Comparison of the seasonal variations of synechococcus assemblage structures in estuarine waters and coastal waters of Hong Kong

TitleComparison of the seasonal variations of synechococcus assemblage structures in estuarine waters and coastal waters of Hong Kong
Publication TypeJournal Article
Year of Publication2015
AuthorsXia X.M, Vidyarathna N.K, Palenik B, Lee P., Liu H.B
JournalApplied and Environmental Microbiology
Volume81
Pagination7644-7655
Date Published2015/11
Type of ArticleArticle
ISBN Number0099-2240
Accession NumberWOS:000363462900031
Keywordschesapeake bay; east china sea; flow-cytometry; infecting marine synechococcus; north pacific-ocean; phylogenetic diversity; rare biosphere; ribosomal-rna gene; sequences; Temporal variation; transcribed spacer
Abstract

Seasonal variation in the phylogenetic composition of Synechococcus assemblages in estuarine and coastal waters of Hong Kong was examined through pyrosequencing of the rpoC1 gene. Sixteen samples were collected in 2009 from two stations representing estuarine and ocean-influenced coastal waters, respectively. Synechococcus abundance in coastal waters gradually increased from 3.6 x 10(3) cells ml(-1) in March, reaching a peak value of 5.7 x 10(5) cells ml(-1) in July, and then gradually decreased to 9.3 x 10(3) cells ml(-1) in December. The changes in Synechococcus abundance in estuarine waters followed a pattern similar to that in coastal waters, whereas its composition shifted from being dominated by phycoerythrin-rich (PE-type) strains in winter to phycocyanin-only (PC-type) strains in summer owing to the increase in freshwater discharge from the Pearl River and higher water temperature. The high abundance of PC-type Synechococcus was composed of subcluster 5.2 marine Synechococcus, freshwater Synechococcus (F-PC), and Cyanobium. The Synechococcus assemblage in the coastal waters, on the other hand, was dominated by marine PE-type Synechococcus, with subcluster 5.1 clades II and VI as the major lineages from April to September, when the summer monsoon prevailed. Besides these two clades, clade III cooccurred with clade V at relatively high abundance in summer. During winter, the Synechococcus assemblage compositions at the two sites were similar and were dominated by subcluster 5.1 clades II and IX and an undescribed clade (represented by Synechococcus sp. strain miyav). Clade IX Synechococcus was a relatively ubiquitous PE-type Synechococcus found at both sites, and our study demonstrates that some strains of the clade have the ability to deal with large variation of salinity in subtropical estuarine environments. Our study suggests that changes in seawater temperature and salinity caused by the seasonal variation of monsoonal forcing are two major determinants of the community composition and abundance of Synechococcus assemblages in Hong Kong waters.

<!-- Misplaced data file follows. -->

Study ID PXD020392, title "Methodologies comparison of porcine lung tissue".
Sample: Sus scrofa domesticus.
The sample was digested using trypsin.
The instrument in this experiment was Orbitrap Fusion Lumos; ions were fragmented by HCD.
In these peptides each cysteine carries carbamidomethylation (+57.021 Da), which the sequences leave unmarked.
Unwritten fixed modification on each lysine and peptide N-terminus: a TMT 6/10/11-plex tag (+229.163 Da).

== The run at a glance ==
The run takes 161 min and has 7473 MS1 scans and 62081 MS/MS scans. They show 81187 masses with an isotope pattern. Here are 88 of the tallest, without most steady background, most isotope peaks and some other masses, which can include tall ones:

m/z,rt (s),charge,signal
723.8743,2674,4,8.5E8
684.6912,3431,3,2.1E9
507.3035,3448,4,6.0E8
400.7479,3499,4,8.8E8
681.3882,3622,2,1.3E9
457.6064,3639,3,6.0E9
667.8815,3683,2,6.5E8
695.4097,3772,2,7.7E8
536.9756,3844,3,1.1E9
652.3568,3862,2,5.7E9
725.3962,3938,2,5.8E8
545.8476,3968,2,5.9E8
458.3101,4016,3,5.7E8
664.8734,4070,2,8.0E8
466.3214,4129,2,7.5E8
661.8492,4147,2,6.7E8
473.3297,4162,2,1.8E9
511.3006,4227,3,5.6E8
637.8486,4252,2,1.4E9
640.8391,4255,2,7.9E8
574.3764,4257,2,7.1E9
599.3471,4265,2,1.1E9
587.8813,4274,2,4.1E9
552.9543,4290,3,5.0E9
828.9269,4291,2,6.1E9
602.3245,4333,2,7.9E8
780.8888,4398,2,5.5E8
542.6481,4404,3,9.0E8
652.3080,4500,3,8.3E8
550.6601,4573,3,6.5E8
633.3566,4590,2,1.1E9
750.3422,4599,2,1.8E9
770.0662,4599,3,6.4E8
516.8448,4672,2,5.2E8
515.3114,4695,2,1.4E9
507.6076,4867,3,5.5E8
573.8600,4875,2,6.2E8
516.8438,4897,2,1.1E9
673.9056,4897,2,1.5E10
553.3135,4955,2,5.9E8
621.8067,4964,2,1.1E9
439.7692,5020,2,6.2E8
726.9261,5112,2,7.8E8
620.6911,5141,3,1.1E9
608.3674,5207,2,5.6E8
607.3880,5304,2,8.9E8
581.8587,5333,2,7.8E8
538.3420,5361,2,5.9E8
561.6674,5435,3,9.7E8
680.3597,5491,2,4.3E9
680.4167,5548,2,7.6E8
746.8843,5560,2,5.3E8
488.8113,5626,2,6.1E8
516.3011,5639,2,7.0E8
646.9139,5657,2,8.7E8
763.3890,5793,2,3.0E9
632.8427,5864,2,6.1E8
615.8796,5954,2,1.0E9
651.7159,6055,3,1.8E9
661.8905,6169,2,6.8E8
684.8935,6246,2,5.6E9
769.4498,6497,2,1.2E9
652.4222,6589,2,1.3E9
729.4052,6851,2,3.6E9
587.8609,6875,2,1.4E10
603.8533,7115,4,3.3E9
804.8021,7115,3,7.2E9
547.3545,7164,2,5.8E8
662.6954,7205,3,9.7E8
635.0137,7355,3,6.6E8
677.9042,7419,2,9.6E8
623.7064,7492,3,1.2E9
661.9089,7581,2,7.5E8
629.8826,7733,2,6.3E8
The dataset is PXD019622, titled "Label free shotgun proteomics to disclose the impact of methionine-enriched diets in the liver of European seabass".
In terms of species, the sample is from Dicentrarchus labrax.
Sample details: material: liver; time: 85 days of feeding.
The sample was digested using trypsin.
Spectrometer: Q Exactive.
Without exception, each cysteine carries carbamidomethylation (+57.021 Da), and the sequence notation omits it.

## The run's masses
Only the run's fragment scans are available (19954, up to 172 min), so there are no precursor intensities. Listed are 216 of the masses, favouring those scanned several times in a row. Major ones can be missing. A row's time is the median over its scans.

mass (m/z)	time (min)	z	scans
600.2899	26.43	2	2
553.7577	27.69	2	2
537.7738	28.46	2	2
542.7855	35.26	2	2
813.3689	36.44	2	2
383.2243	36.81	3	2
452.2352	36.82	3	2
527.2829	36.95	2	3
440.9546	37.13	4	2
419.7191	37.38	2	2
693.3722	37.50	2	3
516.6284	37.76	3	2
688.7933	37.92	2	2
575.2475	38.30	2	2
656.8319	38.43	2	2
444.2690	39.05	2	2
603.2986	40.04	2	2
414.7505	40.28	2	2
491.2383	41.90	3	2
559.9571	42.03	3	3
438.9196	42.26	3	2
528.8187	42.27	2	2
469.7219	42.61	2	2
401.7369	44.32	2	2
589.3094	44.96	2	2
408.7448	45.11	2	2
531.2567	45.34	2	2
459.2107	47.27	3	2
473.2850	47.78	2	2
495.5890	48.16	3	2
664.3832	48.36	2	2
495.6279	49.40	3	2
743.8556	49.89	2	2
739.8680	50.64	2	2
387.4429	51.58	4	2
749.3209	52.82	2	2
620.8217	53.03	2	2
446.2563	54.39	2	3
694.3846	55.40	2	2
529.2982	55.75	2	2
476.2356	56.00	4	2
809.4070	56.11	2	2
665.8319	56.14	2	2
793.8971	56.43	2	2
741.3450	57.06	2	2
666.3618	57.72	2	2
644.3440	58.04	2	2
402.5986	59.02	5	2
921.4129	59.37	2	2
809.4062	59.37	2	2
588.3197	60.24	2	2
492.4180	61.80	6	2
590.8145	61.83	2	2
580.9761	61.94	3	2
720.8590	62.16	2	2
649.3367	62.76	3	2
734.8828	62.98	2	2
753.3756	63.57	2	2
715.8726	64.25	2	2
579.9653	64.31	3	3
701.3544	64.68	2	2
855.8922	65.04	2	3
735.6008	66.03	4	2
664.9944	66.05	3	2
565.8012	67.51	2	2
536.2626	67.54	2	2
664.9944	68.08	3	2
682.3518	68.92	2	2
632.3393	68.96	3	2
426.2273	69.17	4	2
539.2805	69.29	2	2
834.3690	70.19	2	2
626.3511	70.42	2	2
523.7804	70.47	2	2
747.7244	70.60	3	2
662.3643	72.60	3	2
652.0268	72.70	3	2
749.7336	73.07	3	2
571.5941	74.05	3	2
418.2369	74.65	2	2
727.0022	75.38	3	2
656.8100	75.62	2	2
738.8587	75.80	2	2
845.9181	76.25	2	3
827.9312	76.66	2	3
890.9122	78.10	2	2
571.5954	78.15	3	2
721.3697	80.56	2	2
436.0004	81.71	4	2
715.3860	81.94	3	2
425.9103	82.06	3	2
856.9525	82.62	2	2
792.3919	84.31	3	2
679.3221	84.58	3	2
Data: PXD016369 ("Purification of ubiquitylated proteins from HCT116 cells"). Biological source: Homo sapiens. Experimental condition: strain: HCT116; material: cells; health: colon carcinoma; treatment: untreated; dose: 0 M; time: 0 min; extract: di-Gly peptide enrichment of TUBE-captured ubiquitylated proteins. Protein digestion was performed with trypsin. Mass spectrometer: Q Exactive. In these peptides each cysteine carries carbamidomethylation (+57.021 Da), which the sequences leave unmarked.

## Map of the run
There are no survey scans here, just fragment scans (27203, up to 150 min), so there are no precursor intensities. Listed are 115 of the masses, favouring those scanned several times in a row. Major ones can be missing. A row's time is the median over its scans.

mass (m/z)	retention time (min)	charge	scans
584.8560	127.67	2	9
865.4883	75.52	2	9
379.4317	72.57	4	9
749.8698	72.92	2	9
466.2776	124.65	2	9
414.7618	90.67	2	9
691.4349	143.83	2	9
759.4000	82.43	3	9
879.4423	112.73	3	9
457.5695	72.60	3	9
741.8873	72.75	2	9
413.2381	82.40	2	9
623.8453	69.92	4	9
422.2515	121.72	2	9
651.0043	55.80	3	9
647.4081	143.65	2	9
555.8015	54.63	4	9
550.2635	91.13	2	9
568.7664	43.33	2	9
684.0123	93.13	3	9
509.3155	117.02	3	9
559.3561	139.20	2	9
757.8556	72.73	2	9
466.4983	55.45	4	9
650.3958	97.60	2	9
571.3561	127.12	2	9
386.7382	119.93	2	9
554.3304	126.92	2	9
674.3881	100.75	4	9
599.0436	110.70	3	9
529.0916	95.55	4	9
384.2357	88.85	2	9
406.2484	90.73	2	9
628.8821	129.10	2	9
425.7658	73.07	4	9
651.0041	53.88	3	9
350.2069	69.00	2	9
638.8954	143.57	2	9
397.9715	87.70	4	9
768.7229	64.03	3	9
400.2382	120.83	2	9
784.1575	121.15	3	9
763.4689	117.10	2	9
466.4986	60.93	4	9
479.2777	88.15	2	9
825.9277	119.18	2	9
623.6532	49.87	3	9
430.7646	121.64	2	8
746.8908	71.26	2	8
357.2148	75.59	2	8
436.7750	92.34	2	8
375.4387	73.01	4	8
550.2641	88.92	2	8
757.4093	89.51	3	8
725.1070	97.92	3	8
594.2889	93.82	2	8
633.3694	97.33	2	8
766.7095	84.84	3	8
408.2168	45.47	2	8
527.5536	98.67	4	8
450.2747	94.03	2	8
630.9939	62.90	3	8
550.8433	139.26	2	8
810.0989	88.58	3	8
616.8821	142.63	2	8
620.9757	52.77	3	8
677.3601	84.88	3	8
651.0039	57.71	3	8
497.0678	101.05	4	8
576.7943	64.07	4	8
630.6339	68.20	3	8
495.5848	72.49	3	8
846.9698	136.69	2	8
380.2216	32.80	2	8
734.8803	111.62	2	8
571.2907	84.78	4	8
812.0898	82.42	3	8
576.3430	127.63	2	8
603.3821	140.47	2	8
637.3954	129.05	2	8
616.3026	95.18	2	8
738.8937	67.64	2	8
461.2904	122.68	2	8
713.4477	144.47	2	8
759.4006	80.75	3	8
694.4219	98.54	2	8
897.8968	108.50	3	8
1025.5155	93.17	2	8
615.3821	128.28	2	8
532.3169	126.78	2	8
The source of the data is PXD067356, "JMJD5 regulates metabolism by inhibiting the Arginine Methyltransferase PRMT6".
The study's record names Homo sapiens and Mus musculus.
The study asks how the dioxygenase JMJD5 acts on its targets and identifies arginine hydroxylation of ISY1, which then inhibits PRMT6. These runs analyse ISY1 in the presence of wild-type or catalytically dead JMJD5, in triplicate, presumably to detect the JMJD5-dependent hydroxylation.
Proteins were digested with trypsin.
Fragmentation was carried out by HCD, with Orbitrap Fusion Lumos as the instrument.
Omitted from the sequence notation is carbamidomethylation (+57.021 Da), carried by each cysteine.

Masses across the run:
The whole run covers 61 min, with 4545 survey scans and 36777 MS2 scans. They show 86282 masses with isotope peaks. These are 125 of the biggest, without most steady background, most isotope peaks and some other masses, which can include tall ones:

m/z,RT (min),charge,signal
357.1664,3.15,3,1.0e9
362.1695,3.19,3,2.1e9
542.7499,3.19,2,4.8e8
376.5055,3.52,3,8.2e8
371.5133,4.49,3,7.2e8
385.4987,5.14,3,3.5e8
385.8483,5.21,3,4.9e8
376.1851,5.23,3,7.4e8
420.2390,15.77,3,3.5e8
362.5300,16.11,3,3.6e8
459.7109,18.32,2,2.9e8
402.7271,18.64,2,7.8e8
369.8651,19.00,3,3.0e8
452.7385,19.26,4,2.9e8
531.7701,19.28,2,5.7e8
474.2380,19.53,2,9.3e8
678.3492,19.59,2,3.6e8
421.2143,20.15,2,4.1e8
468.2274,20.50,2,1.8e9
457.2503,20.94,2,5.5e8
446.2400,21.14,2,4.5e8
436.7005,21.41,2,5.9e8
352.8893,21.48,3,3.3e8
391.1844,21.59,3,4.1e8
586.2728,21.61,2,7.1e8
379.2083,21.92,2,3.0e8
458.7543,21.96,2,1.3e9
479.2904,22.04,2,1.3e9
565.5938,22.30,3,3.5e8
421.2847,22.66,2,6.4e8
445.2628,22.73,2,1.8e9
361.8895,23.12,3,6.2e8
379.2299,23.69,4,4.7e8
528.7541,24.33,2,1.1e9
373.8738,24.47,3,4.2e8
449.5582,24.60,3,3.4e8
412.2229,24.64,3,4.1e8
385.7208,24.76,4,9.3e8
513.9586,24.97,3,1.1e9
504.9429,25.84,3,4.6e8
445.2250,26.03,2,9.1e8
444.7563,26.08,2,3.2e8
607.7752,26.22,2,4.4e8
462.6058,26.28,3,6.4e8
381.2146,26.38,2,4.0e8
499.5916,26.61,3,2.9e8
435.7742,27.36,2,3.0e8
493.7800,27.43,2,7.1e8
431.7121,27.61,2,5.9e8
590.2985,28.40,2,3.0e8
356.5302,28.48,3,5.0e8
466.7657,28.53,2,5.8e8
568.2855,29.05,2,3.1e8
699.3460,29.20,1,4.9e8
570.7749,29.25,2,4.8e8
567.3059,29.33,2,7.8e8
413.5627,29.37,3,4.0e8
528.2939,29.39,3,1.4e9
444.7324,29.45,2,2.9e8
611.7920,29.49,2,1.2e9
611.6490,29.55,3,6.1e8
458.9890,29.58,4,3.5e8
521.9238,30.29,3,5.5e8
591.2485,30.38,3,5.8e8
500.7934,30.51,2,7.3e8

DOI10.1128/aem.01895-15
Student Publication: 
No
sharknado